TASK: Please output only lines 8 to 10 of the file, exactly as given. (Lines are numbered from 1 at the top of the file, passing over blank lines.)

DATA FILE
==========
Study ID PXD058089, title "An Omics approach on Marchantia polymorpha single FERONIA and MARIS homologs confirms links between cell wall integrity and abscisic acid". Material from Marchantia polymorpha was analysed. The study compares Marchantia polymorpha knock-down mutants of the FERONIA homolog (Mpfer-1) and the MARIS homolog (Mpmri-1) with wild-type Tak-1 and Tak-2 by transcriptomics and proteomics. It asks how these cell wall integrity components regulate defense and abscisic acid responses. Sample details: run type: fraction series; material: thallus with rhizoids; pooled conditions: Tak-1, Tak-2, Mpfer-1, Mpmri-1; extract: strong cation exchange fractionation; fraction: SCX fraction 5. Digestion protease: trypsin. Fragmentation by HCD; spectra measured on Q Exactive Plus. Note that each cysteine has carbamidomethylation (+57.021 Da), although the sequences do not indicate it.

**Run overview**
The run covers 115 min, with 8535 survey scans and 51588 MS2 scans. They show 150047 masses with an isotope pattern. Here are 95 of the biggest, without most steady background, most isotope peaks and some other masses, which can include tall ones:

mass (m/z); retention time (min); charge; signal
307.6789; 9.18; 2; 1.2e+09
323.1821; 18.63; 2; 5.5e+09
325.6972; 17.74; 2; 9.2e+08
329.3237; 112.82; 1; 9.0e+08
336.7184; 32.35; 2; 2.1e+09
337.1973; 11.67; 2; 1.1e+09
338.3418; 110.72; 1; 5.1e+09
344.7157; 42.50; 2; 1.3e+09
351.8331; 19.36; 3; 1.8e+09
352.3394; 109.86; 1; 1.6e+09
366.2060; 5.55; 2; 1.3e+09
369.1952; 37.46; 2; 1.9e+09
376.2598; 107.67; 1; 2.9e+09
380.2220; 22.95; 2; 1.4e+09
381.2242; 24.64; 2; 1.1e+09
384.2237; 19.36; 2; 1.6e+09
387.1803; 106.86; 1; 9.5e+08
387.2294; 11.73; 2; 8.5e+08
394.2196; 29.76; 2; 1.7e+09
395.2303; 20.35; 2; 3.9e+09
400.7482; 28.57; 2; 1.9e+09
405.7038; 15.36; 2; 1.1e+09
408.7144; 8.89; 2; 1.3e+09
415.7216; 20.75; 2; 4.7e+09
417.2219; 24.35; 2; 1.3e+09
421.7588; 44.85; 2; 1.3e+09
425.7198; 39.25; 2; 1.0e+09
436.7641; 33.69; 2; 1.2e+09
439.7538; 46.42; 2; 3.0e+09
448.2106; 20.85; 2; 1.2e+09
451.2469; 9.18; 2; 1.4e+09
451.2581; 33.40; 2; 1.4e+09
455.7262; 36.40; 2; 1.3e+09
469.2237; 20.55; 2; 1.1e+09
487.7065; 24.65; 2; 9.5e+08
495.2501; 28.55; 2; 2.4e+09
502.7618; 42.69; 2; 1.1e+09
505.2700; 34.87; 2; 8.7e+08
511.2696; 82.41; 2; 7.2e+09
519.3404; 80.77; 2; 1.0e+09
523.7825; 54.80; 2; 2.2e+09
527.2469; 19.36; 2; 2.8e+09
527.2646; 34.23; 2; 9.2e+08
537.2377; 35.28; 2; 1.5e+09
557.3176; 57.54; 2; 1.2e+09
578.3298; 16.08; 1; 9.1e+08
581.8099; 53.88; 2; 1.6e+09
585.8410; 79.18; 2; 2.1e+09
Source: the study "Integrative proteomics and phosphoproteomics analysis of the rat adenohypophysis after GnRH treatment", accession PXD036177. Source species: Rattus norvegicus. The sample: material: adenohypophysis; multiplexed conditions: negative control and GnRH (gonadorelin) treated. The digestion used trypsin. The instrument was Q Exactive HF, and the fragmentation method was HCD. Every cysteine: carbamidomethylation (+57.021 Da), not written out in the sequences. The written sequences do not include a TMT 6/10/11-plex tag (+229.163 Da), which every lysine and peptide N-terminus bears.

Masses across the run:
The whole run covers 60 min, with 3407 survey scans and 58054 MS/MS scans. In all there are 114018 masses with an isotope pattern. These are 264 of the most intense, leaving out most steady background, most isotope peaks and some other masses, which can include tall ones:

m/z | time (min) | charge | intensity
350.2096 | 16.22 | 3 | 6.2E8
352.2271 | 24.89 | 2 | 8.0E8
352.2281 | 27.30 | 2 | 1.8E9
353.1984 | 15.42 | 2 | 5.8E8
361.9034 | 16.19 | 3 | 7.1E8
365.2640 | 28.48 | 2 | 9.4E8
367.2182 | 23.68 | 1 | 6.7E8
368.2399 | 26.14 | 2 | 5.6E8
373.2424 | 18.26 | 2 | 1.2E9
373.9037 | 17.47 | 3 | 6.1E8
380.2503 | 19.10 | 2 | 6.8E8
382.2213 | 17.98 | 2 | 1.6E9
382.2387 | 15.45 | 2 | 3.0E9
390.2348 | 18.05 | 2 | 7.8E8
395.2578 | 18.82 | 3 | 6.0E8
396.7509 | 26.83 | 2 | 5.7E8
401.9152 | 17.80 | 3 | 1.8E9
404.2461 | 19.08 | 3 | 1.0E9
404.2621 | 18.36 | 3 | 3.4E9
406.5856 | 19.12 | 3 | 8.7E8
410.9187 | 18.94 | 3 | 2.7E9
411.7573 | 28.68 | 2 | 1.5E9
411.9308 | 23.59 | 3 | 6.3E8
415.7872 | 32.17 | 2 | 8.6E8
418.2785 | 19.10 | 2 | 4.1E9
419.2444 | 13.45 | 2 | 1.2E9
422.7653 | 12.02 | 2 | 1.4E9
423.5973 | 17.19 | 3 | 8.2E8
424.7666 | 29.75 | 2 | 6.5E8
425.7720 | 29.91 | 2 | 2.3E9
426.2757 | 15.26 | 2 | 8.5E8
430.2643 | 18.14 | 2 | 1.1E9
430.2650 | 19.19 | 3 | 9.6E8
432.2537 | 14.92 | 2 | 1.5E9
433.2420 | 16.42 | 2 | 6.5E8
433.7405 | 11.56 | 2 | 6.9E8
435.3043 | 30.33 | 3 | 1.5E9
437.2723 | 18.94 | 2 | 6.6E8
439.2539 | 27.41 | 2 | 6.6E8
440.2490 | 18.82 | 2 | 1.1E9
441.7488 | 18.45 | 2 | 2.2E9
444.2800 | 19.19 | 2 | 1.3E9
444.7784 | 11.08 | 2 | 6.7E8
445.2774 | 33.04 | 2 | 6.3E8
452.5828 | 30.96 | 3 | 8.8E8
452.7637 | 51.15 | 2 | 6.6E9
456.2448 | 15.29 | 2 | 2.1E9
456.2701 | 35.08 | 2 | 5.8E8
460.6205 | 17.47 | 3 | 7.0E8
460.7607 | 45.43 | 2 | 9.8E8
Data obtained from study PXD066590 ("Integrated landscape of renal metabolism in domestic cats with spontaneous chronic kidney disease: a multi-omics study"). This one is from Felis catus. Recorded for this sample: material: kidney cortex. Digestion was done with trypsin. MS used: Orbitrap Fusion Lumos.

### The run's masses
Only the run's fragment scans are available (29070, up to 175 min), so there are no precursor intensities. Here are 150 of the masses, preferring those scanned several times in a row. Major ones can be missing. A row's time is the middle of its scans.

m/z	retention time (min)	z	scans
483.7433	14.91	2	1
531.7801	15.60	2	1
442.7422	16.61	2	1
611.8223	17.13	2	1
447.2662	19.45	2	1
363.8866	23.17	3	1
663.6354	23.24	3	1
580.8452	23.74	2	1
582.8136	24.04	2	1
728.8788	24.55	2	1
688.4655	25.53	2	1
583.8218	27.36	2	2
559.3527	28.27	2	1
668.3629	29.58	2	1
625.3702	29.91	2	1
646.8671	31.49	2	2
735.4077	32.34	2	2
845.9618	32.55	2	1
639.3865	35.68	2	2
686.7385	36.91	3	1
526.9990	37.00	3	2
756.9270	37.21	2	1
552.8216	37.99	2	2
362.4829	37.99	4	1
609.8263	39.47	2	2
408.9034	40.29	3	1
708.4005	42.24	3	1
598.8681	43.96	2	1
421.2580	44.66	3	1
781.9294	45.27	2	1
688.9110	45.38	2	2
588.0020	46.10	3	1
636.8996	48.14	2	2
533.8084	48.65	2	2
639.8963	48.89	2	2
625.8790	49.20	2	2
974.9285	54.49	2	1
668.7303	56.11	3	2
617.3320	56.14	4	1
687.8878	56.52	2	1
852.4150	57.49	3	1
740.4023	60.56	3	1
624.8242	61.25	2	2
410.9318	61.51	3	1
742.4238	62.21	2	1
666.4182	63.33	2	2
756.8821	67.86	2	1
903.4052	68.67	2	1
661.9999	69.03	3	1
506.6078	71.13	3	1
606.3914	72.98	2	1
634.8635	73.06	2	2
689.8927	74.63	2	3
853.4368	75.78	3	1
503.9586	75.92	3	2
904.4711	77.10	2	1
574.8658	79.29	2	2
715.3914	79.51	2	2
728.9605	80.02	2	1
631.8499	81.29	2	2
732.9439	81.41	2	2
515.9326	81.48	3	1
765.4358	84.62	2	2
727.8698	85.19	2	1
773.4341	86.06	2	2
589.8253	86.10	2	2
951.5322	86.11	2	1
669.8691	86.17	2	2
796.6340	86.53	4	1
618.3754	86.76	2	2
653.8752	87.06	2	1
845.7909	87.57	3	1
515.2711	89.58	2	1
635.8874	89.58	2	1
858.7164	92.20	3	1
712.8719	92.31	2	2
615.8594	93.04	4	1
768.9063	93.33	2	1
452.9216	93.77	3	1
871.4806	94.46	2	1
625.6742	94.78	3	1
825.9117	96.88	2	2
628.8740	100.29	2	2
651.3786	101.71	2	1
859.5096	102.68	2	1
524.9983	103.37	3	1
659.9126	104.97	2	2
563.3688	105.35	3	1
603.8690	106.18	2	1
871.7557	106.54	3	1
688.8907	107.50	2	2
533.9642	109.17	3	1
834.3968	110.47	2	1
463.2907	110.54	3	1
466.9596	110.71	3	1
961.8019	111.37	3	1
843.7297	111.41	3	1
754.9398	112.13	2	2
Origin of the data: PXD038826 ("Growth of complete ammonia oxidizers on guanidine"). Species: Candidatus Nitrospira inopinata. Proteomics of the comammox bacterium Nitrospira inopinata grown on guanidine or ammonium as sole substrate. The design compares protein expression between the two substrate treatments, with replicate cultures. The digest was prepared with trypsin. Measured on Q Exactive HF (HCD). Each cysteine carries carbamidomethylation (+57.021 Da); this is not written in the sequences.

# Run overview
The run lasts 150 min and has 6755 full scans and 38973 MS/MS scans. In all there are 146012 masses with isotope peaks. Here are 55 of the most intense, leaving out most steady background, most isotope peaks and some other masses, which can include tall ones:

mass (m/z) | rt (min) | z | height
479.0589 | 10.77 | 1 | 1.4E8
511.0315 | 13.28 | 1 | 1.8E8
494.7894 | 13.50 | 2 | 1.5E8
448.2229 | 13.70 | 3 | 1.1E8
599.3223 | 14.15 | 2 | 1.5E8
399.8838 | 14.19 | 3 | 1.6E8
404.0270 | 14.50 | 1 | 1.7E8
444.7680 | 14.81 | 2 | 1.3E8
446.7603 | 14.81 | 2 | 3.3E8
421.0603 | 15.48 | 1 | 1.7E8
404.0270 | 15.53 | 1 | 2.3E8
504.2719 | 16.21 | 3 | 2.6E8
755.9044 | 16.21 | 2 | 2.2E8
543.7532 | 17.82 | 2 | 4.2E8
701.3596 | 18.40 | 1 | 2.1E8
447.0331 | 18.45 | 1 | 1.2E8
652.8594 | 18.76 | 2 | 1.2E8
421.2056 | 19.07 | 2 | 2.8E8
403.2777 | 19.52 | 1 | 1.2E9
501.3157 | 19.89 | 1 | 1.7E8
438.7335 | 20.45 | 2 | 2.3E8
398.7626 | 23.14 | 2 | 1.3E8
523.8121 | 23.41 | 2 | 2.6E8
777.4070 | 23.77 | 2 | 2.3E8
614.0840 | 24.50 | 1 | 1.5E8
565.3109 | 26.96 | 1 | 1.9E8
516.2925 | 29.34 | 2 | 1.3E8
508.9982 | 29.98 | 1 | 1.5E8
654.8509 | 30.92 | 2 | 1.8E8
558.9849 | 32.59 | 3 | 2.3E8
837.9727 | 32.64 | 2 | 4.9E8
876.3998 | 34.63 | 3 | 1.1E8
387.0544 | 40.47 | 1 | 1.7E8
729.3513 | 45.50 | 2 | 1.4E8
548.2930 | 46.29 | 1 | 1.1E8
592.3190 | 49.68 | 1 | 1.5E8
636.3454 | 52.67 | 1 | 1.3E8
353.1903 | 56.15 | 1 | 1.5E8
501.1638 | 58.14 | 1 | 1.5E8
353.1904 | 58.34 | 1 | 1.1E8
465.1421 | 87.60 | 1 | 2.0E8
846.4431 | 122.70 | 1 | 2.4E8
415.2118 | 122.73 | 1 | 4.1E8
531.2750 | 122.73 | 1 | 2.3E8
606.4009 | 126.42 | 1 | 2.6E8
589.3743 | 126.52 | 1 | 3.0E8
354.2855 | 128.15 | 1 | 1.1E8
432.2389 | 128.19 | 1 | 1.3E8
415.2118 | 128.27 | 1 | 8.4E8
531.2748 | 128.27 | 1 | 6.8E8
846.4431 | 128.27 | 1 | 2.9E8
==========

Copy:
329.3237; 112.82; 1; 9.0e+08
336.7184; 32.35; 2; 2.1e+09
337.1973; 11.67; 2; 1.1e+09